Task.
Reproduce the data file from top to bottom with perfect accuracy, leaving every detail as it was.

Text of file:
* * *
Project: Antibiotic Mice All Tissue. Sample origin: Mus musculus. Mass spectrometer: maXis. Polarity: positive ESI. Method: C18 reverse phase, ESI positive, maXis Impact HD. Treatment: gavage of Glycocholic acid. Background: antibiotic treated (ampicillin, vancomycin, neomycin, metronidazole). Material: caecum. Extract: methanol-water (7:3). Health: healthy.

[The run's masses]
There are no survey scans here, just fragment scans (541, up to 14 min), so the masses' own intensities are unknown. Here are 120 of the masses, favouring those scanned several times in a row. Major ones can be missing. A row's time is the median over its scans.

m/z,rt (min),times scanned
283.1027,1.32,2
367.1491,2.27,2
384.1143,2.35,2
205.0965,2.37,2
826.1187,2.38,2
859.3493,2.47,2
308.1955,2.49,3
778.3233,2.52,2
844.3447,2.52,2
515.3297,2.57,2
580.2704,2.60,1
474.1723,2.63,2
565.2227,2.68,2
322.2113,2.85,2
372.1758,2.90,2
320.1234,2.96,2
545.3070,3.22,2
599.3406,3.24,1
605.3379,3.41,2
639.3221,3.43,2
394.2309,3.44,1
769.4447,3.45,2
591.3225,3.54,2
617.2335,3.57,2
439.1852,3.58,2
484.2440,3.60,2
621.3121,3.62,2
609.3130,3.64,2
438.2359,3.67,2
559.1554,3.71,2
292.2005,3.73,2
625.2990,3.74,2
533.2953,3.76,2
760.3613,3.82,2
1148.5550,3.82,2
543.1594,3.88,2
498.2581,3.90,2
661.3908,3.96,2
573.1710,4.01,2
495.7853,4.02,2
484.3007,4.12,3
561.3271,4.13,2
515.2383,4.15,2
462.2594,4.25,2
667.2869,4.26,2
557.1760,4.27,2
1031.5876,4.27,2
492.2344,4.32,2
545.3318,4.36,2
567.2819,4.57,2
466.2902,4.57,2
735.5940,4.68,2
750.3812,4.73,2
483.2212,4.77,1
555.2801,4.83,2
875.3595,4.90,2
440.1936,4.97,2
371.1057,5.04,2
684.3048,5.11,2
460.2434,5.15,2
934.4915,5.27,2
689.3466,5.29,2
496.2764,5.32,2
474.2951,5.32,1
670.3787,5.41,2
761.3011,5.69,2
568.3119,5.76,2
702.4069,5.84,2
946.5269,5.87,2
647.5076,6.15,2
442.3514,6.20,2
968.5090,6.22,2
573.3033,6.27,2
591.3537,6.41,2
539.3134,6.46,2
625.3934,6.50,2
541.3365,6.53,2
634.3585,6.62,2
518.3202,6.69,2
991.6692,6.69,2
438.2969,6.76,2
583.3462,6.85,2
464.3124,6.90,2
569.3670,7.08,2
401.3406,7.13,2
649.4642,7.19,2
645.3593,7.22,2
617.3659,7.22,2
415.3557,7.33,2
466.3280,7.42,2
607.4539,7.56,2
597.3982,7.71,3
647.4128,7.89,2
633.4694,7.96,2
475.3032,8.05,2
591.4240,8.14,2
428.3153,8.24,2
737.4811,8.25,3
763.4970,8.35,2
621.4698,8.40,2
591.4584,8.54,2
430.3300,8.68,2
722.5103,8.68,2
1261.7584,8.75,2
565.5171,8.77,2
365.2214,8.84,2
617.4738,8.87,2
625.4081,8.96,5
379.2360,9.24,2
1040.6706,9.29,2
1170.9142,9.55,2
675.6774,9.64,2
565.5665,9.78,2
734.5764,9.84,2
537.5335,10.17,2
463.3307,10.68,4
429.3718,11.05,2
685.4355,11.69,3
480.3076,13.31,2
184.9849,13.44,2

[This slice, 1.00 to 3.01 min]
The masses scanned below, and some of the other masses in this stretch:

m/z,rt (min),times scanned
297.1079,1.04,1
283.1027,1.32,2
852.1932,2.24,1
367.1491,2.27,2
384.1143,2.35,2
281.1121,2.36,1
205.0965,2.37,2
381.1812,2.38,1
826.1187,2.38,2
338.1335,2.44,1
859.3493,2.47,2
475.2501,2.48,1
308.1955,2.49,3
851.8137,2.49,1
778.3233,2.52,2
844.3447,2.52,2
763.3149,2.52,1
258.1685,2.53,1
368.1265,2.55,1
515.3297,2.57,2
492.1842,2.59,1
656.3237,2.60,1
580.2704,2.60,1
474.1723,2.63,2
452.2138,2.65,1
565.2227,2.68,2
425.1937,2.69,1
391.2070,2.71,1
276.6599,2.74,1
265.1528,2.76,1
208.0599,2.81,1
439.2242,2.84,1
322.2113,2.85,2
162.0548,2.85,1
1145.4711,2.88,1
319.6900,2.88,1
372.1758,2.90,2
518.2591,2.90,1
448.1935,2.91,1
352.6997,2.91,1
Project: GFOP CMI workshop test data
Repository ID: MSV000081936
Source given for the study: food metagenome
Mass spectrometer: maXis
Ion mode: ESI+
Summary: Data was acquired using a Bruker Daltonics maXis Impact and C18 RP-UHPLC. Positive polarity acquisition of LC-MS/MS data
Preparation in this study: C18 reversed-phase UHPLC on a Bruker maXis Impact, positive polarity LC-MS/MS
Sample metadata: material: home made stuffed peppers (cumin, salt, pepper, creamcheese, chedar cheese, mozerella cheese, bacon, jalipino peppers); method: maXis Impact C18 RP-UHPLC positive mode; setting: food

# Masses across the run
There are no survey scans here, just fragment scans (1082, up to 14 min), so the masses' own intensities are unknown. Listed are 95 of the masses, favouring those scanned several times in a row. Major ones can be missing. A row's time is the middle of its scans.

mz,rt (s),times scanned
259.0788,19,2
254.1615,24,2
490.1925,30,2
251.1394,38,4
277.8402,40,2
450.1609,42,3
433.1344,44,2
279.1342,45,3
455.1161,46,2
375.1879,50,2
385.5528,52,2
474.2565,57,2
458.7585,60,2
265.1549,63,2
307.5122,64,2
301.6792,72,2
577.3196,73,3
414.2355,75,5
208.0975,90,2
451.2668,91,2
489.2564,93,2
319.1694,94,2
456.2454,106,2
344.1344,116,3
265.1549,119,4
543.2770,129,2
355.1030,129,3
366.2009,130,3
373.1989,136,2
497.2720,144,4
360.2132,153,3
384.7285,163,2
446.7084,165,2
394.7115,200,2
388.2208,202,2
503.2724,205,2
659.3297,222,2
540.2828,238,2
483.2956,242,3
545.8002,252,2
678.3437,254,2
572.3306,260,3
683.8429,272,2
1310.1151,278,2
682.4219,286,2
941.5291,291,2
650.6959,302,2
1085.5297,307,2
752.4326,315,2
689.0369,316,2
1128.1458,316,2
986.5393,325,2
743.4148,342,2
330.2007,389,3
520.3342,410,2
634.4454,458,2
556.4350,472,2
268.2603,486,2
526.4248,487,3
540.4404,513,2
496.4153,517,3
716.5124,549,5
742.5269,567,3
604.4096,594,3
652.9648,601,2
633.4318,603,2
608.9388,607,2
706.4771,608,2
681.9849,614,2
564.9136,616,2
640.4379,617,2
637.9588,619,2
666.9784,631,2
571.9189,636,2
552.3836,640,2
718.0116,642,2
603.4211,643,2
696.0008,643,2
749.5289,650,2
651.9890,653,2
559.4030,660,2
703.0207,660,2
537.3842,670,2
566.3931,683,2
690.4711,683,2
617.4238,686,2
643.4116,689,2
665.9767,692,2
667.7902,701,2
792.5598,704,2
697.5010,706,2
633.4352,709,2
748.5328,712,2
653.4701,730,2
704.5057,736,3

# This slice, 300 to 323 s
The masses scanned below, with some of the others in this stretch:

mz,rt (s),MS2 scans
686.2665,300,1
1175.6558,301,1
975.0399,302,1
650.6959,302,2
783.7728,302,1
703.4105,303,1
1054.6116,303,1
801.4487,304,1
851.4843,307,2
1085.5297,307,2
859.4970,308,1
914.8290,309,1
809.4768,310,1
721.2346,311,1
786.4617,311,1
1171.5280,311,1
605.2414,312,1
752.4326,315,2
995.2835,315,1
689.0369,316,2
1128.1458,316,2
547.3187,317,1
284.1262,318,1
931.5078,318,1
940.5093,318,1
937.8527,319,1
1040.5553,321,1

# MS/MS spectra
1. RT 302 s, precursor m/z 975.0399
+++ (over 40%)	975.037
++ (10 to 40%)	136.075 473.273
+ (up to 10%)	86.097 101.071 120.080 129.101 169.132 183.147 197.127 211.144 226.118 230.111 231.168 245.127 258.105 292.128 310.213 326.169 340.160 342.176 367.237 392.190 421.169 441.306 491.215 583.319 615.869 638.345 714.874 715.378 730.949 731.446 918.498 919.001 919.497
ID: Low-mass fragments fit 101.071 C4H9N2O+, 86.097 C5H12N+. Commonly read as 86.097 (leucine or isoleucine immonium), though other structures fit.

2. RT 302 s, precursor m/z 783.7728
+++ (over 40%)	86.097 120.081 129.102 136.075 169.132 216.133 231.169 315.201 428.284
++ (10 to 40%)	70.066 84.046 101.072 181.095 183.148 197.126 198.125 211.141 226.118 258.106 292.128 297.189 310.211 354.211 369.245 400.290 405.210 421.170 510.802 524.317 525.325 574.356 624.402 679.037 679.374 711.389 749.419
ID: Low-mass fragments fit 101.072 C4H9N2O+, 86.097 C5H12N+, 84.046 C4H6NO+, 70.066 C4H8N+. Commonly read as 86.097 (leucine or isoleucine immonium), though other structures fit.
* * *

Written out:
Project: Antibiotic Mice All Tissue. Sample origin: Mus musculus. Mass spectrometer: maXis. Polarity: positive ESI. Method: C18 reverse phase, ESI positive, maXis Impact HD. Treatment: gavage of Glycocholic acid. Background: antibiotic treated (ampicillin, vancomycin, neomycin, metronidazole). Material: caecum. Extract: methanol-water (7:3). Health: healthy.

[The run's masses]
There are no survey scans here, just fragment scans (541, up to 14 min), so the masses' own intensities are unknown. Here are 120 of the masses, favouring those scanned several times in a row. Major ones can be missing. A row's time is the median over its scans.

m/z,rt (min),times scanned
283.1027,1.32,2
367.1491,2.27,2
384.1143,2.35,2
205.0965,2.37,2
826.1187,2.38,2
859.3493,2.47,2
308.1955,2.49,3
778.3233,2.52,2
844.3447,2.52,2
515.3297,2.57,2
580.2704,2.60,1
474.1723,2.63,2
565.2227,2.68,2
322.2113,2.85,2
372.1758,2.90,2
320.1234,2.96,2
545.3070,3.22,2
599.3406,3.24,1
605.3379,3.41,2
639.3221,3.43,2
394.2309,3.44,1
769.4447,3.45,2
591.3225,3.54,2
617.2335,3.57,2
439.1852,3.58,2
484.2440,3.60,2
621.3121,3.62,2
609.3130,3.64,2
438.2359,3.67,2
559.1554,3.71,2
292.2005,3.73,2
625.2990,3.74,2
533.2953,3.76,2
760.3613,3.82,2
1148.5550,3.82,2
543.1594,3.88,2
498.2581,3.90,2
661.3908,3.96,2
573.1710,4.01,2
495.7853,4.02,2
484.3007,4.12,3
561.3271,4.13,2
515.2383,4.15,2
462.2594,4.25,2
667.2869,4.26,2
557.1760,4.27,2
1031.5876,4.27,2
492.2344,4.32,2
545.3318,4.36,2
567.2819,4.57,2
466.2902,4.57,2
735.5940,4.68,2
750.3812,4.73,2
483.2212,4.77,1
555.2801,4.83,2
875.3595,4.90,2
440.1936,4.97,2
371.1057,5.04,2
684.3048,5.11,2
460.2434,5.15,2
934.4915,5.27,2
689.3466,5.29,2
496.2764,5.32,2
474.2951,5.32,1
670.3787,5.41,2
761.3011,5.69,2
568.3119,5.76,2
702.4069,5.84,2
946.5269,5.87,2
647.5076,6.15,2
442.3514,6.20,2
968.5090,6.22,2
573.3033,6.27,2
591.3537,6.41,2
539.3134,6.46,2
625.3934,6.50,2
541.3365,6.53,2
634.3585,6.62,2
518.3202,6.69,2
991.6692,6.69,2
438.2969,6.76,2
583.3462,6.85,2
464.3124,6.90,2
569.3670,7.08,2
401.3406,7.13,2
649.4642,7.19,2
645.3593,7.22,2
617.3659,7.22,2
415.3557,7.33,2
466.3280,7.42,2
607.4539,7.56,2
597.3982,7.71,3
647.4128,7.89,2
633.4694,7.96,2
475.3032,8.05,2
591.4240,8.14,2
428.3153,8.24,2
737.4811,8.25,3
763.4970,8.35,2
621.4698,8.40,2
591.4584,8.54,2
430.3300,8.68,2
722.5103,8.68,2
1261.7584,8.75,2
565.5171,8.77,2
365.2214,8.84,2
617.4738,8.87,2
625.4081,8.96,5
379.2360,9.24,2
1040.6706,9.29,2
1170.9142,9.55,2
675.6774,9.64,2
565.5665,9.78,2
734.5764,9.84,2
537.5335,10.17,2
463.3307,10.68,4
429.3718,11.05,2
685.4355,11.69,3
480.3076,13.31,2
184.9849,13.44,2

[This slice, 1.00 to 3.01 min]
The masses scanned below, and some of the other masses in this stretch:

m/z,rt (min),times scanned
297.1079,1.04,1
283.1027,1.32,2
852.1932,2.24,1
367.1491,2.27,2
384.1143,2.35,2
281.1121,2.36,1
205.0965,2.37,2
381.1812,2.38,1
826.1187,2.38,2
338.1335,2.44,1
859.3493,2.47,2
475.2501,2.48,1
308.1955,2.49,3
851.8137,2.49,1
778.3233,2.52,2
844.3447,2.52,2
763.3149,2.52,1
258.1685,2.53,1
368.1265,2.55,1
515.3297,2.57,2
492.1842,2.59,1
656.3237,2.60,1
580.2704,2.60,1
474.1723,2.63,2
452.2138,2.65,1
565.2227,2.68,2
425.1937,2.69,1
391.2070,2.71,1
276.6599,2.74,1
265.1528,2.76,1
208.0599,2.81,1
439.2242,2.84,1
322.2113,2.85,2
162.0548,2.85,1
1145.4711,2.88,1
319.6900,2.88,1
372.1758,2.90,2
518.2591,2.90,1
448.1935,2.91,1
352.6997,2.91,1
Project: GFOP CMI workshop test data
Repository ID: MSV000081936
Source given for the study: food metagenome
Mass spectrometer: maXis
Ion mode: ESI+
Summary: Data was acquired using a Bruker Daltonics maXis Impact and C18 RP-UHPLC. Positive polarity acquisition of LC-MS/MS data
Preparation in this study: C18 reversed-phase UHPLC on a Bruker maXis Impact, positive polarity LC-MS/MS
Sample metadata: material: home made stuffed peppers (cumin, salt, pepper, creamcheese, chedar cheese, mozerella cheese, bacon, jalipino peppers); method: maXis Impact C18 RP-UHPLC positive mode; setting: food

# Masses across the run
There are no survey scans here, just fragment scans (1082, up to 14 min), so the masses' own intensities are unknown. Listed are 95 of the masses, favouring those scanned several times in a row. Major ones can be missing. A row's time is the middle of its scans.

mz,rt (s),times scanned
259.0788,19,2
254.1615,24,2
490.1925,30,2
251.1394,38,4
277.8402,40,2
450.1609,42,3
433.1344,44,2
279.1342,45,3
455.1161,46,2
375.1879,50,2
385.5528,52,2
474.2565,57,2
458.7585,60,2
265.1549,63,2
307.5122,64,2
301.6792,72,2
577.3196,73,3
414.2355,75,5
208.0975,90,2
451.2668,91,2
489.2564,93,2
319.1694,94,2
456.2454,106,2
344.1344,116,3
265.1549,119,4
543.2770,129,2
355.1030,129,3
366.2009,130,3
373.1989,136,2
497.2720,144,4
360.2132,153,3
384.7285,163,2
446.7084,165,2
394.7115,200,2
388.2208,202,2
503.2724,205,2
659.3297,222,2
540.2828,238,2
483.2956,242,3
545.8002,252,2
678.3437,254,2
572.3306,260,3
683.8429,272,2
1310.1151,278,2
682.4219,286,2
941.5291,291,2
650.6959,302,2
1085.5297,307,2
752.4326,315,2
689.0369,316,2
1128.1458,316,2
986.5393,325,2
743.4148,342,2
330.2007,389,3
520.3342,410,2
634.4454,458,2
556.4350,472,2
268.2603,486,2
526.4248,487,3
540.4404,513,2
496.4153,517,3
716.5124,549,5
742.5269,567,3
604.4096,594,3
652.9648,601,2
633.4318,603,2
608.9388,607,2
706.4771,608,2
681.9849,614,2
564.9136,616,2
640.4379,617,2
637.9588,619,2
666.9784,631,2
571.9189,636,2
552.3836,640,2
718.0116,642,2
603.4211,643,2
696.0008,643,2
749.5289,650,2
651.9890,653,2
559.4030,660,2
703.0207,660,2
537.3842,670,2
566.3931,683,2
690.4711,683,2
617.4238,686,2
643.4116,689,2
665.9767,692,2
667.7902,701,2
792.5598,704,2
697.5010,706,2
633.4352,709,2
748.5328,712,2
653.4701,730,2
704.5057,736,3

# This slice, 300 to 323 s
The masses scanned below, with some of the others in this stretch:

mz,rt (s),MS2 scans
686.2665,300,1
1175.6558,301,1
975.0399,302,1
650.6959,302,2
783.7728,302,1
703.4105,303,1
1054.6116,303,1
801.4487,304,1
851.4843,307,2
1085.5297,307,2
859.4970,308,1
914.8290,309,1
809.4768,310,1
721.2346,311,1
786.4617,311,1
1171.5280,311,1
605.2414,312,1
752.4326,315,2
995.2835,315,1
689.0369,316,2
1128.1458,316,2
547.3187,317,1
284.1262,318,1
931.5078,318,1
940.5093,318,1
937.8527,319,1
1040.5553,321,1

# MS/MS spectra
1. RT 302 s, precursor m/z 975.0399
+++ (over 40%)	975.037
++ (10 to 40%)	136.075 473.273
+ (up to 10%)	86.097 101.071 120.080 129.101 169.132 183.147 197.127 211.144 226.118 230.111 231.168 245.127 258.105 292.128 310.213 326.169 340.160 342.176 367.237 392.190 421.169 441.306 491.215 583.319 615.869 638.345 714.874 715.378 730.949 731.446 918.498 919.001 919.497
ID: Low-mass fragments fit 101.071 C4H9N2O+, 86.097 C5H12N+. Commonly read as 86.097 (leucine or isoleucine immonium), though other structures fit.

2. RT 302 s, precursor m/z 783.7728
+++ (over 40%)	86.097 120.081 129.102 136.075 169.132 216.133 231.169 315.201 428.284
++ (10 to 40%)	70.066 84.046 101.072 181.095 183.148 197.126 198.125 211.141 226.118 258.106 292.128 297.189 310.211 354.211 369.245 400.290 405.210 421.170 510.802 524.317 525.325 574.356 624.402 679.037 679.374 711.389 749.419
ID: Low-mass fragments fit 101.072 C4H9N2O+, 86.097 C5H12N+, 84.046 C4H6NO+, 70.066 C4H8N+. Commonly read as 86.097 (leucine or isoleucine immonium), though other structures fit.